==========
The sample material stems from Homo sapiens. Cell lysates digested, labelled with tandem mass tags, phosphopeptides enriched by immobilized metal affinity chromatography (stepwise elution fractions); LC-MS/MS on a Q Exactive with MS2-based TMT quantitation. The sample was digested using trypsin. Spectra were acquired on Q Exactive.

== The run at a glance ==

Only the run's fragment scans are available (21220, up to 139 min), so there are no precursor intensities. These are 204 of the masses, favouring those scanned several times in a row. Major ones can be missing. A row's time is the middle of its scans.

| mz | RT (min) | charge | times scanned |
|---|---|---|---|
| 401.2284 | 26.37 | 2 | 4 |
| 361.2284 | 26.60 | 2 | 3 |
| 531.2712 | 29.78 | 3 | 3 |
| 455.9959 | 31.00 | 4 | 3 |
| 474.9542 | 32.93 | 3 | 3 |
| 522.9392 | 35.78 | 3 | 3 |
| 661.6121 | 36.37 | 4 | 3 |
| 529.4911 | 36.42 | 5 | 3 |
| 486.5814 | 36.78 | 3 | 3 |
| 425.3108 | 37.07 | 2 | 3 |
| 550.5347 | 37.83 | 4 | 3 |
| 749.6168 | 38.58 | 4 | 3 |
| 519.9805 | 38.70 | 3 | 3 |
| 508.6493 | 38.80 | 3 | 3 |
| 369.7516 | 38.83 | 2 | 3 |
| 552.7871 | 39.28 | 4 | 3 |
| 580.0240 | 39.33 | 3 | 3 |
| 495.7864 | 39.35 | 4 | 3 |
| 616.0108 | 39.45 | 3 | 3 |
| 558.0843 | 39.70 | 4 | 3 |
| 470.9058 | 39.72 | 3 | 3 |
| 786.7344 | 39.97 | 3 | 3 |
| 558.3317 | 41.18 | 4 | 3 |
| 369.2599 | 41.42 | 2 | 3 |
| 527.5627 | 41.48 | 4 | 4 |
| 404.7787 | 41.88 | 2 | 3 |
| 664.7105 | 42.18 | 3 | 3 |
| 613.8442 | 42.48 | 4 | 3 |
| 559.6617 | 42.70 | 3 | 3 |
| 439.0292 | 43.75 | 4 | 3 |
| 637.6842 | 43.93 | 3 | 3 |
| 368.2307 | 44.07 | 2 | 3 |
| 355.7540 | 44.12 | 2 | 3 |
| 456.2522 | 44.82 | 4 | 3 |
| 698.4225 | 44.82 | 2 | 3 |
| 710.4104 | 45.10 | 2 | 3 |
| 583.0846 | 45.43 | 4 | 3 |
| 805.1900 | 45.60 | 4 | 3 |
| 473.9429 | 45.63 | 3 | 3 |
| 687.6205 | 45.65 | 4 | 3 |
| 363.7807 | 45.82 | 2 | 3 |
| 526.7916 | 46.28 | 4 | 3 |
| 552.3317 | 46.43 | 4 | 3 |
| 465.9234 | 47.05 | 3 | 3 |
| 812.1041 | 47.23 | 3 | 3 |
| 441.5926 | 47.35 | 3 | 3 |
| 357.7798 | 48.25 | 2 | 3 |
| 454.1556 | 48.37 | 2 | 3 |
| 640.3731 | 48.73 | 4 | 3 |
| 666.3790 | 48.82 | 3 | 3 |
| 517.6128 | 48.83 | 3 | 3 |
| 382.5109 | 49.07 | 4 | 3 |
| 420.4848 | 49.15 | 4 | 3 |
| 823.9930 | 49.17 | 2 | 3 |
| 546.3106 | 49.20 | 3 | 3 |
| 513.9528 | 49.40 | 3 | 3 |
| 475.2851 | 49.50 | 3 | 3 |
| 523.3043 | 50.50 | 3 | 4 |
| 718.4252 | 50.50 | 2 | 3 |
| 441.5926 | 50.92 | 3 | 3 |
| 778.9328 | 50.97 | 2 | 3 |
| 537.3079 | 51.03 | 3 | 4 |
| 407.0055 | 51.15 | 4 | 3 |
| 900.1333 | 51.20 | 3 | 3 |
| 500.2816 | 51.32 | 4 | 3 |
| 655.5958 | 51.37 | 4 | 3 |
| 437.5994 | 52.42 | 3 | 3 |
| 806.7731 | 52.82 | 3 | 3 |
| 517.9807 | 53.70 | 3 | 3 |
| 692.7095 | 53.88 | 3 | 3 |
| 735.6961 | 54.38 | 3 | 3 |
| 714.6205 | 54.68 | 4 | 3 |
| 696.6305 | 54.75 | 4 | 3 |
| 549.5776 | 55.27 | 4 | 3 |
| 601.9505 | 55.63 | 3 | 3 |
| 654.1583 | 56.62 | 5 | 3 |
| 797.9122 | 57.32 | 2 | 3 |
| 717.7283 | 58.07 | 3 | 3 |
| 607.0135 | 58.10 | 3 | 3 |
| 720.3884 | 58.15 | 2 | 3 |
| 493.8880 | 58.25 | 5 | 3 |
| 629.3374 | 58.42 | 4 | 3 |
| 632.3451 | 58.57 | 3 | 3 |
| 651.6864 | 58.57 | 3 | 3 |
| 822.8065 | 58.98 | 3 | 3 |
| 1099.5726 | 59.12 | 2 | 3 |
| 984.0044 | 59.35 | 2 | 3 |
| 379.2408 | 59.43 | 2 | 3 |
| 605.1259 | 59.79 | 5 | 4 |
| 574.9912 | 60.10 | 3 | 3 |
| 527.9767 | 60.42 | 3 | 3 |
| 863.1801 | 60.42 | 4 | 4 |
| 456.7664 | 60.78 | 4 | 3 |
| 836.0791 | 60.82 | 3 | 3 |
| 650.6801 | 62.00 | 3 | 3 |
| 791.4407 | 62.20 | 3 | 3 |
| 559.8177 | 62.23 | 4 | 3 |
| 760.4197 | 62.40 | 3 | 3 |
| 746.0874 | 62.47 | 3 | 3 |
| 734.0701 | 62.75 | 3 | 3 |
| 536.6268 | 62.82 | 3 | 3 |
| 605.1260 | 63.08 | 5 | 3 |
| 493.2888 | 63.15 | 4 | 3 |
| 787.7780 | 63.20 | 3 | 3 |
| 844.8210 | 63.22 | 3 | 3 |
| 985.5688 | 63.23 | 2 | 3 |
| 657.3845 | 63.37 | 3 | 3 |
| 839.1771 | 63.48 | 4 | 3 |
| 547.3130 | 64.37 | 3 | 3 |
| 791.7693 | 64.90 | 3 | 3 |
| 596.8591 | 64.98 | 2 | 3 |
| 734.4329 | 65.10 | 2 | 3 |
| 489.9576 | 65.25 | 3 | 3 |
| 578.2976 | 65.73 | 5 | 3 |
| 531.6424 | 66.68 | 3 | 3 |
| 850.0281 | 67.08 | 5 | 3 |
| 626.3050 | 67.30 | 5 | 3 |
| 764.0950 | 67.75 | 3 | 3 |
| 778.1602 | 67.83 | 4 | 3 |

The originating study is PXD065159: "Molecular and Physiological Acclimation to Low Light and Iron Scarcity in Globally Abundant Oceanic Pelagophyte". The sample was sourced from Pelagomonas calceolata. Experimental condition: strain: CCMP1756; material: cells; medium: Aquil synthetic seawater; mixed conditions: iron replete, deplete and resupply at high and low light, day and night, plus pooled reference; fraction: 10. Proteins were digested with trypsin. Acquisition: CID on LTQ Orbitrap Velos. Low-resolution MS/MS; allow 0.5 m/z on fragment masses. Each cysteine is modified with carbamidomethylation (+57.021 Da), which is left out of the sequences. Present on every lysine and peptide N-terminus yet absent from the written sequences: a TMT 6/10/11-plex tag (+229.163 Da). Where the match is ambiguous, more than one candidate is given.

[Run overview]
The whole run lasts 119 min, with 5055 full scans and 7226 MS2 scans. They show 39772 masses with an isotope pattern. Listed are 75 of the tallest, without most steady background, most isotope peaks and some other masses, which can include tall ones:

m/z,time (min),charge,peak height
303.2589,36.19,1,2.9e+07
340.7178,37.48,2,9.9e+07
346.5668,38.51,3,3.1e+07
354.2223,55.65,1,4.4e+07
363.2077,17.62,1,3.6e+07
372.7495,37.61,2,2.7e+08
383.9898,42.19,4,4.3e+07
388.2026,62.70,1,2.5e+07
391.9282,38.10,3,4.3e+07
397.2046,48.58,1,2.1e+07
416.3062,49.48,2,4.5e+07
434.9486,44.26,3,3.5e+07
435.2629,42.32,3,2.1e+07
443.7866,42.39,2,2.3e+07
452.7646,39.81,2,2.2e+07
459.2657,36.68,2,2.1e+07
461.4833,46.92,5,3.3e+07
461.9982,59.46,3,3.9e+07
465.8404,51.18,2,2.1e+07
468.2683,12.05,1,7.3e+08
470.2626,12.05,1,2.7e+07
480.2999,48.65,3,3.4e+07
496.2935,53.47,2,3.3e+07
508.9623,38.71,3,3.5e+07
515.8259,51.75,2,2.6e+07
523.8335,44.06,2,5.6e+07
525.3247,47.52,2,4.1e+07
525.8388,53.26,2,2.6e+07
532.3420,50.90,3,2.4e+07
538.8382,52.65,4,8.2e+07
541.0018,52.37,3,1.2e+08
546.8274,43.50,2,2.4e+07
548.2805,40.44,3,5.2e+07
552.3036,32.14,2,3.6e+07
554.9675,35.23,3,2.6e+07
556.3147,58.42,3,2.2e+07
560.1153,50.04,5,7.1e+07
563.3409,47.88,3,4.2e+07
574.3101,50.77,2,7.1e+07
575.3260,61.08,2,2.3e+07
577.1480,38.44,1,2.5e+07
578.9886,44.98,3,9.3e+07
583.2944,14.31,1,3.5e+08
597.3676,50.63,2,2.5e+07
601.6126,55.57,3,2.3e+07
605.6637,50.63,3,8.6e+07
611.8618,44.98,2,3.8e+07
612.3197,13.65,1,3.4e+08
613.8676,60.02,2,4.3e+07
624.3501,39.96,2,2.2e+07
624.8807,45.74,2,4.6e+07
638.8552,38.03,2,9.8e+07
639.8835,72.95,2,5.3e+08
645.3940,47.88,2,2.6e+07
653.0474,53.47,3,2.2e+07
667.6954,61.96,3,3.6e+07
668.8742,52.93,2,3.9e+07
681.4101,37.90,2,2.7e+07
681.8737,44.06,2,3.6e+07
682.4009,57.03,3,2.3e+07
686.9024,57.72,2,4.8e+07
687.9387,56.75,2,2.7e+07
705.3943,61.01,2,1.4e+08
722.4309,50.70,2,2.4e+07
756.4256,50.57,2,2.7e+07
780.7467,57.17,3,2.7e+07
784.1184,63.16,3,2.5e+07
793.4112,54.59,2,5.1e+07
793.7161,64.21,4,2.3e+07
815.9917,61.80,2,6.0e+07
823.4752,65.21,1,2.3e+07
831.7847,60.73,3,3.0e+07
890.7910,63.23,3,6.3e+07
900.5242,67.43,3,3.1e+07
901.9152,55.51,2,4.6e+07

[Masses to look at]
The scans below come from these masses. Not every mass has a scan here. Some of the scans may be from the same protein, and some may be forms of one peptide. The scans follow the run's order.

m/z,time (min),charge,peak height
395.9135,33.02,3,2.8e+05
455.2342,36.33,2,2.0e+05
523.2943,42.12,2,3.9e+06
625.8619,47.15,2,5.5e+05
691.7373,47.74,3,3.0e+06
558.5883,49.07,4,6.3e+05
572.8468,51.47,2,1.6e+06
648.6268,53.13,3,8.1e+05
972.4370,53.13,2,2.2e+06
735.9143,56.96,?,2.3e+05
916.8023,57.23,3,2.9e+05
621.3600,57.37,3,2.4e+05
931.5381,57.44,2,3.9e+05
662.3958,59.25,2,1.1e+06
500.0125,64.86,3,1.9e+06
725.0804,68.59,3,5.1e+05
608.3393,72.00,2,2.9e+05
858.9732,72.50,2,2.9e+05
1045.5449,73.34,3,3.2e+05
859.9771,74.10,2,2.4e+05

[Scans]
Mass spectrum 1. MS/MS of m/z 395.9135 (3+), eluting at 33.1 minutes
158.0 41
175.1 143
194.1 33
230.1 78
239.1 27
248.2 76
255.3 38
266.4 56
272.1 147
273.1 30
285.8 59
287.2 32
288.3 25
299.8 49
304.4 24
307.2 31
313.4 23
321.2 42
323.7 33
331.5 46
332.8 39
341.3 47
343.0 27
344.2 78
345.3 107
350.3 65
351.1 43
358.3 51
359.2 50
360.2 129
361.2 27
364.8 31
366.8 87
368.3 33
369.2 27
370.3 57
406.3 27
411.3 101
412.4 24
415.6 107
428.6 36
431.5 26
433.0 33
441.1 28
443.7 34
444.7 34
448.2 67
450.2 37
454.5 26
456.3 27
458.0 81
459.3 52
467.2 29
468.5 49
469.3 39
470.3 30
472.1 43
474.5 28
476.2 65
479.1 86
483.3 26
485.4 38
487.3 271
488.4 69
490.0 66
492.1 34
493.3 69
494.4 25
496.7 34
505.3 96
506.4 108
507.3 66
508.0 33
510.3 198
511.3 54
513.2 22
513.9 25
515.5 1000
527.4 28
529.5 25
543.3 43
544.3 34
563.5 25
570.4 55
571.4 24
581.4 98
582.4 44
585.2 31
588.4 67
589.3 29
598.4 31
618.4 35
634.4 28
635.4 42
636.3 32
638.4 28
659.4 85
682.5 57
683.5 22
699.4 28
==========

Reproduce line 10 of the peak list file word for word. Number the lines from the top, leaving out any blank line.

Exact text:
| 474.9542 | 32.93 | 3 | 3 |